Rank and Style: Power Dressing in Imperial China
October 12, 2007 – January 27, 2008
“In the past Chinese silk was so valuable that the Roman Empire was nearly bankrupted by the cost of importing it, while Columbus discovered America by accident in his attempt to sail to China and buy Chinese silk at source. Unfortunately silk is fragile so very little has survived to show what our ancestors spent so much time and gold to acquire. It therefore gives me pleasure to show some of the few Ming badges that are still in good condition and enable people to appreciate the achievements of Chinese textile artists of the past.” – Chris Hall
For generations China’s rulers wore emblems on their robes that identified their place in a complex system of rank and privilege. This exhibition explores how this imperial hierarchy was maintained through the bestowing and wearing of exquisitely woven and embroidered ‘rank badges,’ as they have become known in the West. Identity and status, so carefully crafted and preserved among China’s elite, were expressed primarily through garments and their decoration, making them virtually a second skin – so intimately connected to one’s person that even in death wearing the appropriate badge assured a continuation of earthly status. The exhibition is rich in a wide variety of rank and festival badges worn by the emperor, members of the imperial household, and civil and military officials.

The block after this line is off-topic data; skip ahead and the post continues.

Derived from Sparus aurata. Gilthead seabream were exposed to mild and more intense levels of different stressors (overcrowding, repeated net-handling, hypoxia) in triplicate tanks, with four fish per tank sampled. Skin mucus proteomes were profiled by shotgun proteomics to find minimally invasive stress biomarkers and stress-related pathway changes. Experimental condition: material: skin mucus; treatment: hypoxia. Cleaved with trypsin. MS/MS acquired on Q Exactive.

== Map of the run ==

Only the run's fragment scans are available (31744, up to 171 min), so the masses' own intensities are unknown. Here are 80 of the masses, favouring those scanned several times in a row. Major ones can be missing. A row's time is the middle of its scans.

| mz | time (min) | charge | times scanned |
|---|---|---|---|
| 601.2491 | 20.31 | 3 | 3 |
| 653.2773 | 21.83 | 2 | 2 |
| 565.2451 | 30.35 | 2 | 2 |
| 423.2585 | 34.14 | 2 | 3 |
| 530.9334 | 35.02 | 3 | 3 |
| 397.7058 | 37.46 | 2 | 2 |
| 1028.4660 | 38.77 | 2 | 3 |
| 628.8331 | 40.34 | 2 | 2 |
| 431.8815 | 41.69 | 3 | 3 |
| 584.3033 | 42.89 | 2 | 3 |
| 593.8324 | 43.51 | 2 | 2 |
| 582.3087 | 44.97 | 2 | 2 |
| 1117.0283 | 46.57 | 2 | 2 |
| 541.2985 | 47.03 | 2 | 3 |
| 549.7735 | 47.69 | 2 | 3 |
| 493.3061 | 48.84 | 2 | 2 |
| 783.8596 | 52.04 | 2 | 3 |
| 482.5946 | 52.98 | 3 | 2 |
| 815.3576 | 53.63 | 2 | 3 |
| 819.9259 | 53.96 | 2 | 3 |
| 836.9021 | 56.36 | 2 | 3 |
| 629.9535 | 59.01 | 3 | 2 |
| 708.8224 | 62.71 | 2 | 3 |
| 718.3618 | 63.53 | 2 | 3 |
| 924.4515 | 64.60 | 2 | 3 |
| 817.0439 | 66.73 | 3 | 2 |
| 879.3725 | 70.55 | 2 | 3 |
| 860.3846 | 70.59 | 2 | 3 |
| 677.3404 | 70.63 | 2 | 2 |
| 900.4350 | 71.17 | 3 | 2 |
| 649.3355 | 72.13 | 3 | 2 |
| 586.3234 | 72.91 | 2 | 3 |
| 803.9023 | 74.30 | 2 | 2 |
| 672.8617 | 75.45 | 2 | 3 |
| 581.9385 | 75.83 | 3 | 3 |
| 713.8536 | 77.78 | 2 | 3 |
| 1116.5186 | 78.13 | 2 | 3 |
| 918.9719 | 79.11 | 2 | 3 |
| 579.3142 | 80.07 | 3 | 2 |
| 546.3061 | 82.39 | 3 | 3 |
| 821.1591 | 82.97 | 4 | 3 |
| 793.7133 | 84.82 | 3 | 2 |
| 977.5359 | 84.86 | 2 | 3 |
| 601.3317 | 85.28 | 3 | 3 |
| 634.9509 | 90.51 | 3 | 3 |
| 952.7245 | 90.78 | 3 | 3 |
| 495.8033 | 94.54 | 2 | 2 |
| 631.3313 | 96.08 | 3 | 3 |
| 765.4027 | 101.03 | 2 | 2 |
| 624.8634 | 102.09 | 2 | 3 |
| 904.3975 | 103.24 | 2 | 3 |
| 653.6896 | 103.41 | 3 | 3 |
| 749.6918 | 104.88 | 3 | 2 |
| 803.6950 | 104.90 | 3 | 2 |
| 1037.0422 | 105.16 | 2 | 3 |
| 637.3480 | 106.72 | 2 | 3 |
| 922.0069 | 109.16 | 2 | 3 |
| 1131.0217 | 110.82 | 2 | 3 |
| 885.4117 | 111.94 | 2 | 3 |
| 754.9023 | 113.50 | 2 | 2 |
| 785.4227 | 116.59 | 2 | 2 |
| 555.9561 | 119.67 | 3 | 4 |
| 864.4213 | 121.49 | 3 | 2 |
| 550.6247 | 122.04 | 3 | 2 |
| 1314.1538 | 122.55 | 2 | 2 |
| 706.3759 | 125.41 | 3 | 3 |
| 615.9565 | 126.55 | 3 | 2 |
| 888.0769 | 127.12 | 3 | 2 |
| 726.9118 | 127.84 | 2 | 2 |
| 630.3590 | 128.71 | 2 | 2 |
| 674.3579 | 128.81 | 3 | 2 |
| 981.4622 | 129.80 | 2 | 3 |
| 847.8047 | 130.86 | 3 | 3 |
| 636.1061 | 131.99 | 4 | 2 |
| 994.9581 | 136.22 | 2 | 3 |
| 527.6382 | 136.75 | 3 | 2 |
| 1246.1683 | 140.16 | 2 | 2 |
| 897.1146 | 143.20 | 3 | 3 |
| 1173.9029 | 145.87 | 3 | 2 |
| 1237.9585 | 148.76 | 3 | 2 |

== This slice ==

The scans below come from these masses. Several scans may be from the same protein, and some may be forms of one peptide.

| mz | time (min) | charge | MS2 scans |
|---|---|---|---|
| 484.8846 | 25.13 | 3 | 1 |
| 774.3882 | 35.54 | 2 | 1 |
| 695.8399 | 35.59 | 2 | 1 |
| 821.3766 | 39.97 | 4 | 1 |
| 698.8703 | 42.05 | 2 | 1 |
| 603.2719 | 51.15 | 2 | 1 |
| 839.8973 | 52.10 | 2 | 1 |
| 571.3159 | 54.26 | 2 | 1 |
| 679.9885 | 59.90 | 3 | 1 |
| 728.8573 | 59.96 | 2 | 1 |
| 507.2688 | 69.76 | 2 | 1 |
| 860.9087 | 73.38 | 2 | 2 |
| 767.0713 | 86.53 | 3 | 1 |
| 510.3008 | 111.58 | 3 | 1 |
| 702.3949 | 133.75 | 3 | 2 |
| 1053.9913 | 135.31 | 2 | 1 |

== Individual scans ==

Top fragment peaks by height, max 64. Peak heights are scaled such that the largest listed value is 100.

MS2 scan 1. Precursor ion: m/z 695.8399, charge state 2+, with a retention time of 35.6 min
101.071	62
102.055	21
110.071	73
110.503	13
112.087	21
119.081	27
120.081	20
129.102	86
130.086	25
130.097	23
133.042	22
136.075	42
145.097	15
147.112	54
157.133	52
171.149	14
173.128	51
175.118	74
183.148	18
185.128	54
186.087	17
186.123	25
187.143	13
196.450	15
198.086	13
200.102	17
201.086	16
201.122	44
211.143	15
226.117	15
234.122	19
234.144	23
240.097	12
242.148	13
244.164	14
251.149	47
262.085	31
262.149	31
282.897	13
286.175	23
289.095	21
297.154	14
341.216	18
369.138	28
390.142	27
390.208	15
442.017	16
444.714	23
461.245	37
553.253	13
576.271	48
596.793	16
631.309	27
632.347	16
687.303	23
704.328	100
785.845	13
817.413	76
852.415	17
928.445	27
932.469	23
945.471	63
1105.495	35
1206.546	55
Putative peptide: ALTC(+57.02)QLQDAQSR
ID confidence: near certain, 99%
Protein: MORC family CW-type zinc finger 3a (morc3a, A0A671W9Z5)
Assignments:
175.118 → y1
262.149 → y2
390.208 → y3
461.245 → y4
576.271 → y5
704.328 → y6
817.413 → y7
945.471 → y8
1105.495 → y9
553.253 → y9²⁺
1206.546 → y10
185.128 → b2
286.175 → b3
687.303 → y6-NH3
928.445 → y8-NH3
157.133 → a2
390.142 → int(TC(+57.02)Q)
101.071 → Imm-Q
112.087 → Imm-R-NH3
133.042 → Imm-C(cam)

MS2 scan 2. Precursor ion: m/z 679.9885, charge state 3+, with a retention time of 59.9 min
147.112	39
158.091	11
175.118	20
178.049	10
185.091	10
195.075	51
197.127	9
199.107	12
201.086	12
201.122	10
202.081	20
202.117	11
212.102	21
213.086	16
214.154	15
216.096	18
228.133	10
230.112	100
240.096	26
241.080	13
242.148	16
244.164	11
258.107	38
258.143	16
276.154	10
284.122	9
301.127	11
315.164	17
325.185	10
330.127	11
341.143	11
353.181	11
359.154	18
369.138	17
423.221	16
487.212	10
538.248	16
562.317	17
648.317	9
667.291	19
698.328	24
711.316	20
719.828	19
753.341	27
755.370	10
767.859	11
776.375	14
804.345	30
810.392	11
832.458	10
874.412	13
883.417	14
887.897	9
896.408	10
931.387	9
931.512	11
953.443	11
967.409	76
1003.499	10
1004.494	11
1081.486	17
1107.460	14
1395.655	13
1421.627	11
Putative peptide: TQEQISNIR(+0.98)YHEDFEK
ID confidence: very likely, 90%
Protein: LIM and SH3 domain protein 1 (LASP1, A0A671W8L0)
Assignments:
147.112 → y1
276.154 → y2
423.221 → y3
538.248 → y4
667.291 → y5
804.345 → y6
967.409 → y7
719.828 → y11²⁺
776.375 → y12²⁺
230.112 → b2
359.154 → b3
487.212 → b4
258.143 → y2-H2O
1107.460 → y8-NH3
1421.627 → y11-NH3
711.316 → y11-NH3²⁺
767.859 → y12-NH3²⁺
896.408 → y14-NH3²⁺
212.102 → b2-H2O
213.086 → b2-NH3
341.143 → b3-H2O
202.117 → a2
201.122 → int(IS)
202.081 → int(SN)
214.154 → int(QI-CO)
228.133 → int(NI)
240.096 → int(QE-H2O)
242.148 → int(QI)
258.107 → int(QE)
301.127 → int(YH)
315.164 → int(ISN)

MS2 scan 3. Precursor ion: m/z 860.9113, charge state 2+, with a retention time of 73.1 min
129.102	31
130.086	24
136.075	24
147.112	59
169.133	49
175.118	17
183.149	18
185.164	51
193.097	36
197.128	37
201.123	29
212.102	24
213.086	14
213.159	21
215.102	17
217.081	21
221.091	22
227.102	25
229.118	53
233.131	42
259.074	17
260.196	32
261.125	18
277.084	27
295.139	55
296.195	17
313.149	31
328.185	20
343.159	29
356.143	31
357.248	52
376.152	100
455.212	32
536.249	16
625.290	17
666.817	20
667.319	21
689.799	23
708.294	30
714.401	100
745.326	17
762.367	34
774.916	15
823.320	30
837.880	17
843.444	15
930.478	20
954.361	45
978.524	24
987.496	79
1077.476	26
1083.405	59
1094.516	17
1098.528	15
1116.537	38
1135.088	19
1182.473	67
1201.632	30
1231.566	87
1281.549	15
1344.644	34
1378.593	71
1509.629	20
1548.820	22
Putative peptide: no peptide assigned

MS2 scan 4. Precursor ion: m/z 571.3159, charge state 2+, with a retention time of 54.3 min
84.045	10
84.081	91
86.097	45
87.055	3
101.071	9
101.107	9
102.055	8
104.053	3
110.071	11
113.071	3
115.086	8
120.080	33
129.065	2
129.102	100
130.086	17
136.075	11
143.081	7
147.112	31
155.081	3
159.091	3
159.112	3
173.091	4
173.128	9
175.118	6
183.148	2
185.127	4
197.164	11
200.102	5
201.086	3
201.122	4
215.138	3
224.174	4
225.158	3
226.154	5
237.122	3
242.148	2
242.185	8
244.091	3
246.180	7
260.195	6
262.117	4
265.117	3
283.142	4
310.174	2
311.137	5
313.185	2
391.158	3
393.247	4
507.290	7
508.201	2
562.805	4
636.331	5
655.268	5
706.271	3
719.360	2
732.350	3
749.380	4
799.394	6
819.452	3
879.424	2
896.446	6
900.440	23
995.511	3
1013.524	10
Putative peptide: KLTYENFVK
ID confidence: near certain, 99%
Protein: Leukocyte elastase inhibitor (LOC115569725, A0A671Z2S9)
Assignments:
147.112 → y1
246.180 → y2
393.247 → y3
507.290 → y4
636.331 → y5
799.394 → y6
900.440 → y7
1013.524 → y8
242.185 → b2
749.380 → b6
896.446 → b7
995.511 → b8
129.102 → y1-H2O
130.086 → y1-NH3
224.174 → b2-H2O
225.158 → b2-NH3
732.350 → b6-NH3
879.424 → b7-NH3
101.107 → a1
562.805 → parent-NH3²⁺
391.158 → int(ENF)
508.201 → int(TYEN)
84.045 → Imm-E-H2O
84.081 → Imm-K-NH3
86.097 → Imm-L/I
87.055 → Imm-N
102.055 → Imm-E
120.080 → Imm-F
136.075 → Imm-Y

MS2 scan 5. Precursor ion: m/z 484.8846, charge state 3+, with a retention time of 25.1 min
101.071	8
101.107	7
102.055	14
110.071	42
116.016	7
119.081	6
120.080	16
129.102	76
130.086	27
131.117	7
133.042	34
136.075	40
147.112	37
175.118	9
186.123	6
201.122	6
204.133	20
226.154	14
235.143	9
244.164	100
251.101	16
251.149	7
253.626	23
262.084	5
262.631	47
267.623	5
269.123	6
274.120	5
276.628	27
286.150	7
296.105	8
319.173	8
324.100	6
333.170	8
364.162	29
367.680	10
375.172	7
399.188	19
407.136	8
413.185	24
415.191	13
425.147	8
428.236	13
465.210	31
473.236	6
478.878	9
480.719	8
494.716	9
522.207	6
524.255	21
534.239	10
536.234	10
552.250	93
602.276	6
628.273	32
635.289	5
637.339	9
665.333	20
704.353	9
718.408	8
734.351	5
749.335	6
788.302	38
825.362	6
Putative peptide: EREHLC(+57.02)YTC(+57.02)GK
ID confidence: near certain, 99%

Rank and Style: Power Dressing in Imperial China presents for the first time in the United States selections from the Chris Hall Collection of Hong Kong. These rare and exquisite rank badges date from 1500 to the mid-19th century, with many from the Ming Dynasty (1368–1644). Numerous badges feature woven or embroidered mythical creatures such as the dragon and phoenix, while others depict rabbits, cranes and tigers. Additional pieces in the exhibition are drawn from the collections of the USC Pacific Asia Museum and local collections.
This exhibition will be part of the fourth city-wide collaboration of Pasadena’s cultural institutions, “Art and Ideas.”
(includes images, teacher resources, maps, and glossary)